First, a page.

President Joe Biden’s eight most significant accomplishments in office
1. Abortion: Pledged to make Roe v. Wade “the law of the land”
Before winning the election, Joe Biden pledged to make Roe v. Wade “the law of the land.” It came about when Trump, a pro-life, supported moves to reverse the landmark decision on legal abortion.
His “pro-abortion voters” were supportive but wanted more. Even with Roe still in effect, South and Midwest states enacted regulations limiting abortion. Something Biden swore to stop. [CBS News]
Biden’s first State of the Nation Address
Biden’s first SONA in 2022, the President Twitter, “Ford is investing $11B to build electric vehicles—creating 11,000 jobs across the country. G.M. is making the largest investment in its history—$7B to build electric vehicles, creating 4,000 jobs in Michigan.”
Tesla has created over 50,000 US jobs building electric vehicles & is investing more than double GM + Ford combined— Elon Musk (@elonmusk) March 2, 2022
[fyi to person controlling this twitter]
2. Student Debt Forgiveness
One of the many spending accomplishments of the Biden administration is the $400 Billion for student loan forgiveness. Biden said he would wipe out $10,000 in debt for those earning less than $125,000 per year and $20,000 for the low-income families who got Pell grants.
He said it would be funded by repealing the high-income “excess business losses” tax cut in the Coronavirus Aid, Relief, and Economic Security (CARES) Act.
Arthur Laffer, the former Economic Policy Advisory Board under Reagan, said Biden’s decision was a loss for inflation. “Of course, it will clearly worsen [inflation],” he said. “Inflation is too much money chasing too few goods. [NewsWeek]
3. The Gender Equality Act of 2021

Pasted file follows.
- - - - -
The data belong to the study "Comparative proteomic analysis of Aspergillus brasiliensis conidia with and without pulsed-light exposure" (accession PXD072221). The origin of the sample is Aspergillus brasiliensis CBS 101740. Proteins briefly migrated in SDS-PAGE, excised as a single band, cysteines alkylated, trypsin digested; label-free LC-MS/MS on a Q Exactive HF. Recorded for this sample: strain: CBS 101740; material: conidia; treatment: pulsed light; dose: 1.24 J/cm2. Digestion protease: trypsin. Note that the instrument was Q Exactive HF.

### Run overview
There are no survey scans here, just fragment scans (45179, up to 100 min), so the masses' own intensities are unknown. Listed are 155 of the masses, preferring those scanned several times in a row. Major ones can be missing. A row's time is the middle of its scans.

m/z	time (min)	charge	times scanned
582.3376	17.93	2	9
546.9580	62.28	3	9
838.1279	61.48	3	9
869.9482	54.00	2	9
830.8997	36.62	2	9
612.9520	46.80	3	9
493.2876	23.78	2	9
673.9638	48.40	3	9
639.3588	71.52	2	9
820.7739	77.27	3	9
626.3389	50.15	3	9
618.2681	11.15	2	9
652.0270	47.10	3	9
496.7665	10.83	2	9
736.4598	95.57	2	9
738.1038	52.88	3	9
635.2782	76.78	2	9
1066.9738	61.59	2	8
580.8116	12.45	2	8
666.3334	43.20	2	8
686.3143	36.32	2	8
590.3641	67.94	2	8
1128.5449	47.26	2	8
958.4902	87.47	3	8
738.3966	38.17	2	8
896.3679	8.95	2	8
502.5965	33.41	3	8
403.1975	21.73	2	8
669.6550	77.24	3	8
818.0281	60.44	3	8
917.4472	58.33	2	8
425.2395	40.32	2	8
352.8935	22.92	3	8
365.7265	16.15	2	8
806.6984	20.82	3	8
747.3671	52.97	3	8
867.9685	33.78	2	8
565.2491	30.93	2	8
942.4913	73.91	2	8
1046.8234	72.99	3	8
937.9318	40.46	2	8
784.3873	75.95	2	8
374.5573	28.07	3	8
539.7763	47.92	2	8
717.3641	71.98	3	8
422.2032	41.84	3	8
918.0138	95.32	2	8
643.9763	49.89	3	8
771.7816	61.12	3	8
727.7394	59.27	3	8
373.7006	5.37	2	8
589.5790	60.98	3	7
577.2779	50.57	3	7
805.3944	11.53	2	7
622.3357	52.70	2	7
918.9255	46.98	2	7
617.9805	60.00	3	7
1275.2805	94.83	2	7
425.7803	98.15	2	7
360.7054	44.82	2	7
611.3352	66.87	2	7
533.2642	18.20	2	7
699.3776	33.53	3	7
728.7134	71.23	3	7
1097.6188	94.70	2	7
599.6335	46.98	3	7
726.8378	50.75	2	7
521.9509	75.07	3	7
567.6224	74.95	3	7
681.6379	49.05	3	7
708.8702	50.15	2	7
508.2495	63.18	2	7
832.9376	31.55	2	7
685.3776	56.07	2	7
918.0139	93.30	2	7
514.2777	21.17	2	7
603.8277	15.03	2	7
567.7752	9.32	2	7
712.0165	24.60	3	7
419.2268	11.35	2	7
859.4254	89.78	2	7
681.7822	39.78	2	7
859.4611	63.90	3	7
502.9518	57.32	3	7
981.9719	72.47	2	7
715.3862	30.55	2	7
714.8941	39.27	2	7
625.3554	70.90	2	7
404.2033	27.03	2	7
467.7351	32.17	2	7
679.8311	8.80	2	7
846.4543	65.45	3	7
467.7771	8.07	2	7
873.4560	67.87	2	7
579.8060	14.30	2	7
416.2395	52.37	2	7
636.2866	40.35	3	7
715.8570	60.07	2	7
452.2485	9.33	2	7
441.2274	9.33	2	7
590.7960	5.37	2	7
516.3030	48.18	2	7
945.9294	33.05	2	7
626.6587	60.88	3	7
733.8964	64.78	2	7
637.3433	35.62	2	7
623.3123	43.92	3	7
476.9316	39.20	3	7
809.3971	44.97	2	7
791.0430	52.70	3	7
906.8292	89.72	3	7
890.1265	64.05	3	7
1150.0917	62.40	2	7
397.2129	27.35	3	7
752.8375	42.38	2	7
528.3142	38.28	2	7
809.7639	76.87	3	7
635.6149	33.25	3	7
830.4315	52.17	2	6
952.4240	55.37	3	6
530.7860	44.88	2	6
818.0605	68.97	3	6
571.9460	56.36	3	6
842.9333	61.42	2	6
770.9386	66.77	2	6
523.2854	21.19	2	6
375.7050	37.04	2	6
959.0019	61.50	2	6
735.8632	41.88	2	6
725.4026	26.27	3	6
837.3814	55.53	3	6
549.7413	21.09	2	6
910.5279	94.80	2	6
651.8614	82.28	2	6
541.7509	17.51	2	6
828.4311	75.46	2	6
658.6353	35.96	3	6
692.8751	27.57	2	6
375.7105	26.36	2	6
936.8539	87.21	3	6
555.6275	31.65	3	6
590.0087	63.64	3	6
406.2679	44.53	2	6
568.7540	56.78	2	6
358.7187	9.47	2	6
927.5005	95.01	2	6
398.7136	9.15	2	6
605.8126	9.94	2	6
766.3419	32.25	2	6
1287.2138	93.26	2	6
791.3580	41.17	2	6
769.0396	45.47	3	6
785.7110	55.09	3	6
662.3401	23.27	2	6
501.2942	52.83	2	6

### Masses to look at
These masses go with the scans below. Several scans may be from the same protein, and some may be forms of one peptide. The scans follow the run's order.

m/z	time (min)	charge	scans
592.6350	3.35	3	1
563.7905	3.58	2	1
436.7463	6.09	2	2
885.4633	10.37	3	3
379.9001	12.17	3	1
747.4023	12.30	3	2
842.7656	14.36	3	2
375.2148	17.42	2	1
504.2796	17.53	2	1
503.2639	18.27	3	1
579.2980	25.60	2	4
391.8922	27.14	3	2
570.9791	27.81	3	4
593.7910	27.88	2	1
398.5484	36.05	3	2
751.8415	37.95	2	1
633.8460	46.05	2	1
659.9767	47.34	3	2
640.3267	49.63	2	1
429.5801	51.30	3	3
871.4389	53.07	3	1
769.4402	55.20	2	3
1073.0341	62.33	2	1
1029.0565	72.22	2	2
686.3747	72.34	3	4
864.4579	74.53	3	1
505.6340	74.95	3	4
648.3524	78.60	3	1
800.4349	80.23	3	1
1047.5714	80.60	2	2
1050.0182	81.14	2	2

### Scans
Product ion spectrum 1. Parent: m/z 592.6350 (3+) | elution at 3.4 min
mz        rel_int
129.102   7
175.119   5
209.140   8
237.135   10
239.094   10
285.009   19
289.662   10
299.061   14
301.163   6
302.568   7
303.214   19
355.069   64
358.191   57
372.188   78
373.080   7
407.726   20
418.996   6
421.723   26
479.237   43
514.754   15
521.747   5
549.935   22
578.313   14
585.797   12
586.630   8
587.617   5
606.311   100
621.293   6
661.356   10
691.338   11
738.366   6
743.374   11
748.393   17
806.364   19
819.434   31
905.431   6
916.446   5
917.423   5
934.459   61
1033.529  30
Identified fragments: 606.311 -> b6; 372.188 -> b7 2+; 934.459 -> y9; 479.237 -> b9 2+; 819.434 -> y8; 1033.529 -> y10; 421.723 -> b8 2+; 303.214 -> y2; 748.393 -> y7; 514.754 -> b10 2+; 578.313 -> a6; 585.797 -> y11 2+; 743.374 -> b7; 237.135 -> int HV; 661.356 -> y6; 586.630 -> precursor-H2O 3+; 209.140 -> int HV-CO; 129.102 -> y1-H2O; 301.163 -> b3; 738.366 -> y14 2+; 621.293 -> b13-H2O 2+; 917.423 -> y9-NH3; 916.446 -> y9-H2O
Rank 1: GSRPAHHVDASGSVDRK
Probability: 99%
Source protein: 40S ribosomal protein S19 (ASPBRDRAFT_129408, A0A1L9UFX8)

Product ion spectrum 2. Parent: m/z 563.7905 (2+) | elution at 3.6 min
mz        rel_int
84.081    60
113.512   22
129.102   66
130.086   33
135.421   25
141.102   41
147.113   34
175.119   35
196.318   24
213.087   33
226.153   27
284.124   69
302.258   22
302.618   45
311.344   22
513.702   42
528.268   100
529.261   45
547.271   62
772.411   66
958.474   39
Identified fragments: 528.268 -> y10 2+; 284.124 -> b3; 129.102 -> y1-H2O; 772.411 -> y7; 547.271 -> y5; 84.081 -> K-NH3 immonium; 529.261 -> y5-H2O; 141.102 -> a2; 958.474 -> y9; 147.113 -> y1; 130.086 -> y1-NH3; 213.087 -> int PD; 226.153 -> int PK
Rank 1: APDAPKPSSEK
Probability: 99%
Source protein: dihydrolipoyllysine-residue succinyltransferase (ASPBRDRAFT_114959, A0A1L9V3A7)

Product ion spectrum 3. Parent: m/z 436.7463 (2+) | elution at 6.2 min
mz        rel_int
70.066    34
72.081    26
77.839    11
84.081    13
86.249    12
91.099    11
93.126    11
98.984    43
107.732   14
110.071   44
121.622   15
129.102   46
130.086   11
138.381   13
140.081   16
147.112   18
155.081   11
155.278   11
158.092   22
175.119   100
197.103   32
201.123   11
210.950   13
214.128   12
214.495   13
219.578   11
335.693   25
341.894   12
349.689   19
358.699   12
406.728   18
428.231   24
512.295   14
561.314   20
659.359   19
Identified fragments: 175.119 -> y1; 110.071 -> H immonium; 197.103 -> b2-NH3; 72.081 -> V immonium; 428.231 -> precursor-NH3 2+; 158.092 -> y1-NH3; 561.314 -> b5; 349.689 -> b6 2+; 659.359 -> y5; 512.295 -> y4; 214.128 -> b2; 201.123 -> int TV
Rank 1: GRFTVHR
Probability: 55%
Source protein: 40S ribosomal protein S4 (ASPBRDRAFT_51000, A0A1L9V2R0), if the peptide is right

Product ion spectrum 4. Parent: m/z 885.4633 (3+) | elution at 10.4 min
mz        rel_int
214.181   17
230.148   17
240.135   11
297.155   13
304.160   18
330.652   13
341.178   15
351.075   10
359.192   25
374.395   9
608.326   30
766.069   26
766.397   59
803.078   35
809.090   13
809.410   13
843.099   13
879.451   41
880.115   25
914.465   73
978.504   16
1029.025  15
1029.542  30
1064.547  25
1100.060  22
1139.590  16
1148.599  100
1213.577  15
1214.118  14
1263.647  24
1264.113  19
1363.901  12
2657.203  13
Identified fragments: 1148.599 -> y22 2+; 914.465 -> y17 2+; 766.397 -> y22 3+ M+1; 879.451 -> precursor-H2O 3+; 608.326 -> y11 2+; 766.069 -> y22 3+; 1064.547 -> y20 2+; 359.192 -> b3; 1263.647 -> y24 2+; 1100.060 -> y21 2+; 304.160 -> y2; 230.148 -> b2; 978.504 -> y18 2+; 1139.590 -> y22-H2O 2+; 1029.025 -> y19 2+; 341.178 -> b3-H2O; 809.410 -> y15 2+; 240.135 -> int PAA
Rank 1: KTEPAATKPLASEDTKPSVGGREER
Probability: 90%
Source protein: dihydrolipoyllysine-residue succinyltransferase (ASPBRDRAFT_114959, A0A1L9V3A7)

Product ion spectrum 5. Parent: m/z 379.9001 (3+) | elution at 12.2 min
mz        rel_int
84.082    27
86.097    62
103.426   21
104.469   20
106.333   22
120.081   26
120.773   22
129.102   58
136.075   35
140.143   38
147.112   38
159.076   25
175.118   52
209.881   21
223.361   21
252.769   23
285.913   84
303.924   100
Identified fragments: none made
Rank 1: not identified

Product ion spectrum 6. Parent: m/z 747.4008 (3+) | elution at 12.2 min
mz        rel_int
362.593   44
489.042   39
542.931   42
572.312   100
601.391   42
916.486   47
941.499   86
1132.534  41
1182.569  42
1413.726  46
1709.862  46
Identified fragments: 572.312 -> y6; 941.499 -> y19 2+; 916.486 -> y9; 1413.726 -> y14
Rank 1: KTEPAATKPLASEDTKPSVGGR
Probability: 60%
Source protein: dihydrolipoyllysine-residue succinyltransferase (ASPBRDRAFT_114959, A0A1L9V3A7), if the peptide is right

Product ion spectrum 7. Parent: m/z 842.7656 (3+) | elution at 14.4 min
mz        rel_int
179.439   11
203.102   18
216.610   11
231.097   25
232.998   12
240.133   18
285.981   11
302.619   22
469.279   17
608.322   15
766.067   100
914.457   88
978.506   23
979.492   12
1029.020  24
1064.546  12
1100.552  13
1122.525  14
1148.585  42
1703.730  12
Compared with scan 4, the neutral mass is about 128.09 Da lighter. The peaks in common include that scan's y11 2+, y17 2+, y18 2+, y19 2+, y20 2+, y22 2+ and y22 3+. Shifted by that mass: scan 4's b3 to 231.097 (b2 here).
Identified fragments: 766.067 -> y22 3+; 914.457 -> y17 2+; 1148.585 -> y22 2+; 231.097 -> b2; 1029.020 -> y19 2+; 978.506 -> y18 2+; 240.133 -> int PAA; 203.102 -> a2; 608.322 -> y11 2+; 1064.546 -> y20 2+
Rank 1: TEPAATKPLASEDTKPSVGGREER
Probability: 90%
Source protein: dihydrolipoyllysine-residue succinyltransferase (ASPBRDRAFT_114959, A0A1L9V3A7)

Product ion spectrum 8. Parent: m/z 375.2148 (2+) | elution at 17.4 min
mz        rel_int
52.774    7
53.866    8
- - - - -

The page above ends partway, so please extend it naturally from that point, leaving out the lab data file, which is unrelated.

The White House said on June 25, 2021, that Americans lack basic non-discrimination protections just because of who they are or love. President Biden wants every American to live freely, openly, and safely.
He calls the Senate, dominated by liberals, to swiftly pass the Equality Act, legislation that will provide long-overdue federal civil rights protections to LGBTQ+ Americans and their families. [White House]
In 2022, Biden proclaimed June as “Lesbian, Gay, Bisexual, Transgender, Queer, and Intersex Pride Month,” reaffirming his administration’s “commitment to do more to support LGBTQI rights.
3. Historic Appointment: Rachel Levine
President Biden’s historic appointment of Admiral Dr. Rachel Levine as Assistant Secretary for Health on March 26, 2021. She is the nation’s highest-ranking openly transgender official.
Admiral Levine will lead 6,000 Public Health Service officers serving the nation’s most underserved and vulnerable population. [USPHS]
Dr. Rachel Levine advocates puberty blockers and sex transition for minors
Levine posted on Twitter that a new study found trans youth with access to a puberty blocker have declined the chances of suicide. When asked by a senator regarding reassignment surgery without parental consent, she neither confirmed nor denied her support for it. [Reuters]
4. Open Borders: $450,000/person for “separated families”
According to WSJ, the Biden administration considers payments of around $450,000 per person, affected by the Trump administration’s zero-tolerance policy in 2018.